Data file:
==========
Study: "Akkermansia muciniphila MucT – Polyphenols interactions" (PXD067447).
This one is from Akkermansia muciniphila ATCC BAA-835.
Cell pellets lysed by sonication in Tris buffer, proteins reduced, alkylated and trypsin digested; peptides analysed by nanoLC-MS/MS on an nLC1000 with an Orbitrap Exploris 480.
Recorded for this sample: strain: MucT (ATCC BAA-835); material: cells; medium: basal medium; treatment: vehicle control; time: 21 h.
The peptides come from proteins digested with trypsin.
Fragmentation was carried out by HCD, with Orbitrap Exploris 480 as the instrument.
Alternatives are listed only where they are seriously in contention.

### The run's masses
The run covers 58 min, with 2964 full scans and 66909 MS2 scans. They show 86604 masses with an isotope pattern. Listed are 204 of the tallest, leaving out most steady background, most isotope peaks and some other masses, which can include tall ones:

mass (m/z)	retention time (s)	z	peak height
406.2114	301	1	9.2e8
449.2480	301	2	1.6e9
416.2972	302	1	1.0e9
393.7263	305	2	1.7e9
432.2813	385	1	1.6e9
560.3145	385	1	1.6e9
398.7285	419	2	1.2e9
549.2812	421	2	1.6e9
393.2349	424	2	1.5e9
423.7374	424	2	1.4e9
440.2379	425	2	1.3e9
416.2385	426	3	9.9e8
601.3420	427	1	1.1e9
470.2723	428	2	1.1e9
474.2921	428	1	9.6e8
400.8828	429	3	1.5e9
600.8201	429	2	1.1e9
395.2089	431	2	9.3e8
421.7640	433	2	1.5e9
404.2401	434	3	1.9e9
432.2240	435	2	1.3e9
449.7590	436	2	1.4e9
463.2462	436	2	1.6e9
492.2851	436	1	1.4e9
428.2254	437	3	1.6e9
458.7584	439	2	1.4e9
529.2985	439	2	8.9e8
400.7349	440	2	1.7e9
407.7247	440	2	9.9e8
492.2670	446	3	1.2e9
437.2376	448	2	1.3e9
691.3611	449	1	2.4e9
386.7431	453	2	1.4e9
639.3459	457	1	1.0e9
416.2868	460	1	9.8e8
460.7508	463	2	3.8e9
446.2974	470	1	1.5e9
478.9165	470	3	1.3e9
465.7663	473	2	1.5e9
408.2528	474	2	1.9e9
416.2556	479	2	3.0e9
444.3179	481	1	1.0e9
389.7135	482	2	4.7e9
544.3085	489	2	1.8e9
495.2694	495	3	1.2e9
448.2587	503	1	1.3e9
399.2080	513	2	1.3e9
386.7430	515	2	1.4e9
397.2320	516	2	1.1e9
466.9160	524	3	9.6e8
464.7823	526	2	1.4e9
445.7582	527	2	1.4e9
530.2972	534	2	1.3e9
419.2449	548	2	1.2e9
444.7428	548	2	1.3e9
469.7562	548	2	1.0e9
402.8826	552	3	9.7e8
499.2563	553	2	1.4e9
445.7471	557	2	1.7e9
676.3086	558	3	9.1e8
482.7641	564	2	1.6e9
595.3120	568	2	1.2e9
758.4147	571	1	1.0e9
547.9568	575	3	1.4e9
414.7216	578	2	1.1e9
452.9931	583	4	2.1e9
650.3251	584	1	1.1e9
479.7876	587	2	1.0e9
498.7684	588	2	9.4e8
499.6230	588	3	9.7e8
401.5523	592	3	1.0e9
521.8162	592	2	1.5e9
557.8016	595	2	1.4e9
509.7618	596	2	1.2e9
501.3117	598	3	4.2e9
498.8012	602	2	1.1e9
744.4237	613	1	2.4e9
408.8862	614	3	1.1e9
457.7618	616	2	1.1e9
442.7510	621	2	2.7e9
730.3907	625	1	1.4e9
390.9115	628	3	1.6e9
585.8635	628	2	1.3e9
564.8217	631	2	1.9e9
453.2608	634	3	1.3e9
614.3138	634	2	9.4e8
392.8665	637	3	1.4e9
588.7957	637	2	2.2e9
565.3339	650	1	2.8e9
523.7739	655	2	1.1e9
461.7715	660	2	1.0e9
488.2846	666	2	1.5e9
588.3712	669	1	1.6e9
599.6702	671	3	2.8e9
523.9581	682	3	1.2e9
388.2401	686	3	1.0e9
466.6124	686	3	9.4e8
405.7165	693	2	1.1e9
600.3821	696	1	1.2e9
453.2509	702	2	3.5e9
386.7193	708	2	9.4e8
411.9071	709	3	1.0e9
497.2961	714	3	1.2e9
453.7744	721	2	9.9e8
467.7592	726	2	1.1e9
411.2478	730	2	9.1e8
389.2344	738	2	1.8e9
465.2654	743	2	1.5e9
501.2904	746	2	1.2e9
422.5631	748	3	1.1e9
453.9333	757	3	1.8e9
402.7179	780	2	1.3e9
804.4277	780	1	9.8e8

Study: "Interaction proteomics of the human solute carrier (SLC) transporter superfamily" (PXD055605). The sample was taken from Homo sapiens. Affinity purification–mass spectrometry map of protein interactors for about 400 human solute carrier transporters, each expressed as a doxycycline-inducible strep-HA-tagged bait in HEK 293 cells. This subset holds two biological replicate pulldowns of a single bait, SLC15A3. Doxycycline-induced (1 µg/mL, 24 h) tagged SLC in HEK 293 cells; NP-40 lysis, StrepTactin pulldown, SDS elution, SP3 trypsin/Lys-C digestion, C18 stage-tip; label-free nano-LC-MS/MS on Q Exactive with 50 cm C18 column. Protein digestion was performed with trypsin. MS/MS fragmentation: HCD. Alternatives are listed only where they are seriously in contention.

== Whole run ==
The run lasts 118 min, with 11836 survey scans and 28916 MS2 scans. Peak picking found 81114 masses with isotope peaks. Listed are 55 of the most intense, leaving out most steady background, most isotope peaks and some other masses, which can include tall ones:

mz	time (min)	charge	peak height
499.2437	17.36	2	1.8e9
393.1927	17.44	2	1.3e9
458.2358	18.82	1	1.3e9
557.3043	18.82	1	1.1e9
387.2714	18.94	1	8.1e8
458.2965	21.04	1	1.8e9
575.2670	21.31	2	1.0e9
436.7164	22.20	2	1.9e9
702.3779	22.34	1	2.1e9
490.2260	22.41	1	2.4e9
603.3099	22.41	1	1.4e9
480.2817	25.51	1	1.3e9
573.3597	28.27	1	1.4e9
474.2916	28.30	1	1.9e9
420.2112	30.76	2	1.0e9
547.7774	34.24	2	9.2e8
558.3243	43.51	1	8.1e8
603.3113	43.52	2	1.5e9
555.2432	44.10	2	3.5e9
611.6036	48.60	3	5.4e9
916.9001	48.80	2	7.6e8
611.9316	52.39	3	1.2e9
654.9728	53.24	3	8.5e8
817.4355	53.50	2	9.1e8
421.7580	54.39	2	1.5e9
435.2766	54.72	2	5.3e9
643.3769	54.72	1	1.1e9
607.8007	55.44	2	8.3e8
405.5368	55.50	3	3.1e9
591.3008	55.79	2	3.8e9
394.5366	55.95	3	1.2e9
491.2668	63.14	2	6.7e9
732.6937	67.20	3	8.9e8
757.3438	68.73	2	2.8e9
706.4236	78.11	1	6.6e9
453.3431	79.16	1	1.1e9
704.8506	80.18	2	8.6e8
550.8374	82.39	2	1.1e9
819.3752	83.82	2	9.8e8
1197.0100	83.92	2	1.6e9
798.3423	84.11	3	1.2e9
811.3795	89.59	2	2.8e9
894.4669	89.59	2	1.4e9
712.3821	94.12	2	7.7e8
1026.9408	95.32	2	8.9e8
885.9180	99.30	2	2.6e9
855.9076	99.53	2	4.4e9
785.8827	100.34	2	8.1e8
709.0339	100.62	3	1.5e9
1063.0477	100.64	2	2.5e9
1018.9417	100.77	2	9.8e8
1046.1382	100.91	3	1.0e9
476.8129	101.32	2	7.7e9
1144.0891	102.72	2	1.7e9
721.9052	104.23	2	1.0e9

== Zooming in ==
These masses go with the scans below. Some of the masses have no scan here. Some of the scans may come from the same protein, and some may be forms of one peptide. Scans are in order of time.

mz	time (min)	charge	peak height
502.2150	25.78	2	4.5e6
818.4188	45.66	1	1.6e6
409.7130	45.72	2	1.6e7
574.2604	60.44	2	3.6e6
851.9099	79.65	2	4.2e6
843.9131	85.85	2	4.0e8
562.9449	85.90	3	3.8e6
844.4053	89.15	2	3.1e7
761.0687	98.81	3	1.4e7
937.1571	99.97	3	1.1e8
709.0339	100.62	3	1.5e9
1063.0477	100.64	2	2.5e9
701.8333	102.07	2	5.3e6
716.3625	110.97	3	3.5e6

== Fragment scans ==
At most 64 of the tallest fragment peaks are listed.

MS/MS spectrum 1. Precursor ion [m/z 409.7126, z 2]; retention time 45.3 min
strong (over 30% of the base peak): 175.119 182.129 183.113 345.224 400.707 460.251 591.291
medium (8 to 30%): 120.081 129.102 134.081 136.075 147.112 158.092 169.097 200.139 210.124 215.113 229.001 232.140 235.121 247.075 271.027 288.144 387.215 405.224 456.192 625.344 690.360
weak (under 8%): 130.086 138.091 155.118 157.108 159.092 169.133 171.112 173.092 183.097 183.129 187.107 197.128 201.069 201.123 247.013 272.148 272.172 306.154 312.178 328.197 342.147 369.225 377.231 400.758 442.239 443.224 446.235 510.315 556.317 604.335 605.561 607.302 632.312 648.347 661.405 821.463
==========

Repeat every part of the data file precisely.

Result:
Study: "Akkermansia muciniphila MucT – Polyphenols interactions" (PXD067447).
This one is from Akkermansia muciniphila ATCC BAA-835.
Cell pellets lysed by sonication in Tris buffer, proteins reduced, alkylated and trypsin digested; peptides analysed by nanoLC-MS/MS on an nLC1000 with an Orbitrap Exploris 480.
Recorded for this sample: strain: MucT (ATCC BAA-835); material: cells; medium: basal medium; treatment: vehicle control; time: 21 h.
The peptides come from proteins digested with trypsin.
Fragmentation was carried out by HCD, with Orbitrap Exploris 480 as the instrument.
Alternatives are listed only where they are seriously in contention.

### The run's masses
The run covers 58 min, with 2964 full scans and 66909 MS2 scans. They show 86604 masses with an isotope pattern. Listed are 204 of the tallest, leaving out most steady background, most isotope peaks and some other masses, which can include tall ones:

mass (m/z)	retention time (s)	z	peak height
406.2114	301	1	9.2e8
449.2480	301	2	1.6e9
416.2972	302	1	1.0e9
393.7263	305	2	1.7e9
432.2813	385	1	1.6e9
560.3145	385	1	1.6e9
398.7285	419	2	1.2e9
549.2812	421	2	1.6e9
393.2349	424	2	1.5e9
423.7374	424	2	1.4e9
440.2379	425	2	1.3e9
416.2385	426	3	9.9e8
601.3420	427	1	1.1e9
470.2723	428	2	1.1e9
474.2921	428	1	9.6e8
400.8828	429	3	1.5e9
600.8201	429	2	1.1e9
395.2089	431	2	9.3e8
421.7640	433	2	1.5e9
404.2401	434	3	1.9e9
432.2240	435	2	1.3e9
449.7590	436	2	1.4e9
463.2462	436	2	1.6e9
492.2851	436	1	1.4e9
428.2254	437	3	1.6e9
458.7584	439	2	1.4e9
529.2985	439	2	8.9e8
400.7349	440	2	1.7e9
407.7247	440	2	9.9e8
492.2670	446	3	1.2e9
437.2376	448	2	1.3e9
691.3611	449	1	2.4e9
386.7431	453	2	1.4e9
639.3459	457	1	1.0e9
416.2868	460	1	9.8e8
460.7508	463	2	3.8e9
446.2974	470	1	1.5e9
478.9165	470	3	1.3e9
465.7663	473	2	1.5e9
408.2528	474	2	1.9e9
416.2556	479	2	3.0e9
444.3179	481	1	1.0e9
389.7135	482	2	4.7e9
544.3085	489	2	1.8e9
495.2694	495	3	1.2e9
448.2587	503	1	1.3e9
399.2080	513	2	1.3e9
386.7430	515	2	1.4e9
397.2320	516	2	1.1e9
466.9160	524	3	9.6e8
464.7823	526	2	1.4e9
445.7582	527	2	1.4e9
530.2972	534	2	1.3e9
419.2449	548	2	1.2e9
444.7428	548	2	1.3e9
469.7562	548	2	1.0e9
402.8826	552	3	9.7e8
499.2563	553	2	1.4e9
445.7471	557	2	1.7e9
676.3086	558	3	9.1e8
482.7641	564	2	1.6e9
595.3120	568	2	1.2e9
758.4147	571	1	1.0e9
547.9568	575	3	1.4e9
414.7216	578	2	1.1e9
452.9931	583	4	2.1e9
650.3251	584	1	1.1e9
479.7876	587	2	1.0e9
498.7684	588	2	9.4e8
499.6230	588	3	9.7e8
401.5523	592	3	1.0e9
521.8162	592	2	1.5e9
557.8016	595	2	1.4e9
509.7618	596	2	1.2e9
501.3117	598	3	4.2e9
498.8012	602	2	1.1e9
744.4237	613	1	2.4e9
408.8862	614	3	1.1e9
457.7618	616	2	1.1e9
442.7510	621	2	2.7e9
730.3907	625	1	1.4e9
390.9115	628	3	1.6e9
585.8635	628	2	1.3e9
564.8217	631	2	1.9e9
453.2608	634	3	1.3e9
614.3138	634	2	9.4e8
392.8665	637	3	1.4e9
588.7957	637	2	2.2e9
565.3339	650	1	2.8e9
523.7739	655	2	1.1e9
461.7715	660	2	1.0e9
488.2846	666	2	1.5e9
588.3712	669	1	1.6e9
599.6702	671	3	2.8e9
523.9581	682	3	1.2e9
388.2401	686	3	1.0e9
466.6124	686	3	9.4e8
405.7165	693	2	1.1e9
600.3821	696	1	1.2e9
453.2509	702	2	3.5e9
386.7193	708	2	9.4e8
411.9071	709	3	1.0e9
497.2961	714	3	1.2e9
453.7744	721	2	9.9e8
467.7592	726	2	1.1e9
411.2478	730	2	9.1e8
389.2344	738	2	1.8e9
465.2654	743	2	1.5e9
501.2904	746	2	1.2e9
422.5631	748	3	1.1e9
453.9333	757	3	1.8e9
402.7179	780	2	1.3e9
804.4277	780	1	9.8e8

Study: "Interaction proteomics of the human solute carrier (SLC) transporter superfamily" (PXD055605). The sample was taken from Homo sapiens. Affinity purification–mass spectrometry map of protein interactors for about 400 human solute carrier transporters, each expressed as a doxycycline-inducible strep-HA-tagged bait in HEK 293 cells. This subset holds two biological replicate pulldowns of a single bait, SLC15A3. Doxycycline-induced (1 µg/mL, 24 h) tagged SLC in HEK 293 cells; NP-40 lysis, StrepTactin pulldown, SDS elution, SP3 trypsin/Lys-C digestion, C18 stage-tip; label-free nano-LC-MS/MS on Q Exactive with 50 cm C18 column. Protein digestion was performed with trypsin. MS/MS fragmentation: HCD. Alternatives are listed only where they are seriously in contention.

== Whole run ==
The run lasts 118 min, with 11836 survey scans and 28916 MS2 scans. Peak picking found 81114 masses with isotope peaks. Listed are 55 of the most intense, leaving out most steady background, most isotope peaks and some other masses, which can include tall ones:

mz	time (min)	charge	peak height
499.2437	17.36	2	1.8e9
393.1927	17.44	2	1.3e9
458.2358	18.82	1	1.3e9
557.3043	18.82	1	1.1e9
387.2714	18.94	1	8.1e8
458.2965	21.04	1	1.8e9
575.2670	21.31	2	1.0e9
436.7164	22.20	2	1.9e9
702.3779	22.34	1	2.1e9
490.2260	22.41	1	2.4e9
603.3099	22.41	1	1.4e9
480.2817	25.51	1	1.3e9
573.3597	28.27	1	1.4e9
474.2916	28.30	1	1.9e9
420.2112	30.76	2	1.0e9
547.7774	34.24	2	9.2e8
558.3243	43.51	1	8.1e8
603.3113	43.52	2	1.5e9
555.2432	44.10	2	3.5e9
611.6036	48.60	3	5.4e9
916.9001	48.80	2	7.6e8
611.9316	52.39	3	1.2e9
654.9728	53.24	3	8.5e8
817.4355	53.50	2	9.1e8
421.7580	54.39	2	1.5e9
435.2766	54.72	2	5.3e9
643.3769	54.72	1	1.1e9
607.8007	55.44	2	8.3e8
405.5368	55.50	3	3.1e9
591.3008	55.79	2	3.8e9
394.5366	55.95	3	1.2e9
491.2668	63.14	2	6.7e9
732.6937	67.20	3	8.9e8
757.3438	68.73	2	2.8e9
706.4236	78.11	1	6.6e9
453.3431	79.16	1	1.1e9
704.8506	80.18	2	8.6e8
550.8374	82.39	2	1.1e9
819.3752	83.82	2	9.8e8
1197.0100	83.92	2	1.6e9
798.3423	84.11	3	1.2e9
811.3795	89.59	2	2.8e9
894.4669	89.59	2	1.4e9
712.3821	94.12	2	7.7e8
1026.9408	95.32	2	8.9e8
885.9180	99.30	2	2.6e9
855.9076	99.53	2	4.4e9
785.8827	100.34	2	8.1e8
709.0339	100.62	3	1.5e9
1063.0477	100.64	2	2.5e9
1018.9417	100.77	2	9.8e8
1046.1382	100.91	3	1.0e9
476.8129	101.32	2	7.7e9
1144.0891	102.72	2	1.7e9
721.9052	104.23	2	1.0e9

== Zooming in ==
These masses go with the scans below. Some of the masses have no scan here. Some of the scans may come from the same protein, and some may be forms of one peptide. Scans are in order of time.

mz	time (min)	charge	peak height
502.2150	25.78	2	4.5e6
818.4188	45.66	1	1.6e6
409.7130	45.72	2	1.6e7
574.2604	60.44	2	3.6e6
851.9099	79.65	2	4.2e6
843.9131	85.85	2	4.0e8
562.9449	85.90	3	3.8e6
844.4053	89.15	2	3.1e7
761.0687	98.81	3	1.4e7
937.1571	99.97	3	1.1e8
709.0339	100.62	3	1.5e9
1063.0477	100.64	2	2.5e9
701.8333	102.07	2	5.3e6
716.3625	110.97	3	3.5e6

== Fragment scans ==
At most 64 of the tallest fragment peaks are listed.

MS/MS spectrum 1. Precursor ion [m/z 409.7126, z 2]; retention time 45.3 min
strong (over 30% of the base peak): 175.119 182.129 183.113 345.224 400.707 460.251 591.291
medium (8 to 30%): 120.081 129.102 134.081 136.075 147.112 158.092 169.097 200.139 210.124 215.113 229.001 232.140 235.121 247.075 271.027 288.144 387.215 405.224 456.192 625.344 690.360
weak (under 8%): 130.086 138.091 155.118 157.108 159.092 169.133 171.112 173.092 183.097 183.129 187.107 197.128 201.069 201.123 247.013 272.148 272.172 306.154 312.178 328.197 342.147 369.225 377.231 400.758 442.239 443.224 446.235 510.315 556.317 604.335 605.561 607.302 632.312 648.347 661.405 821.463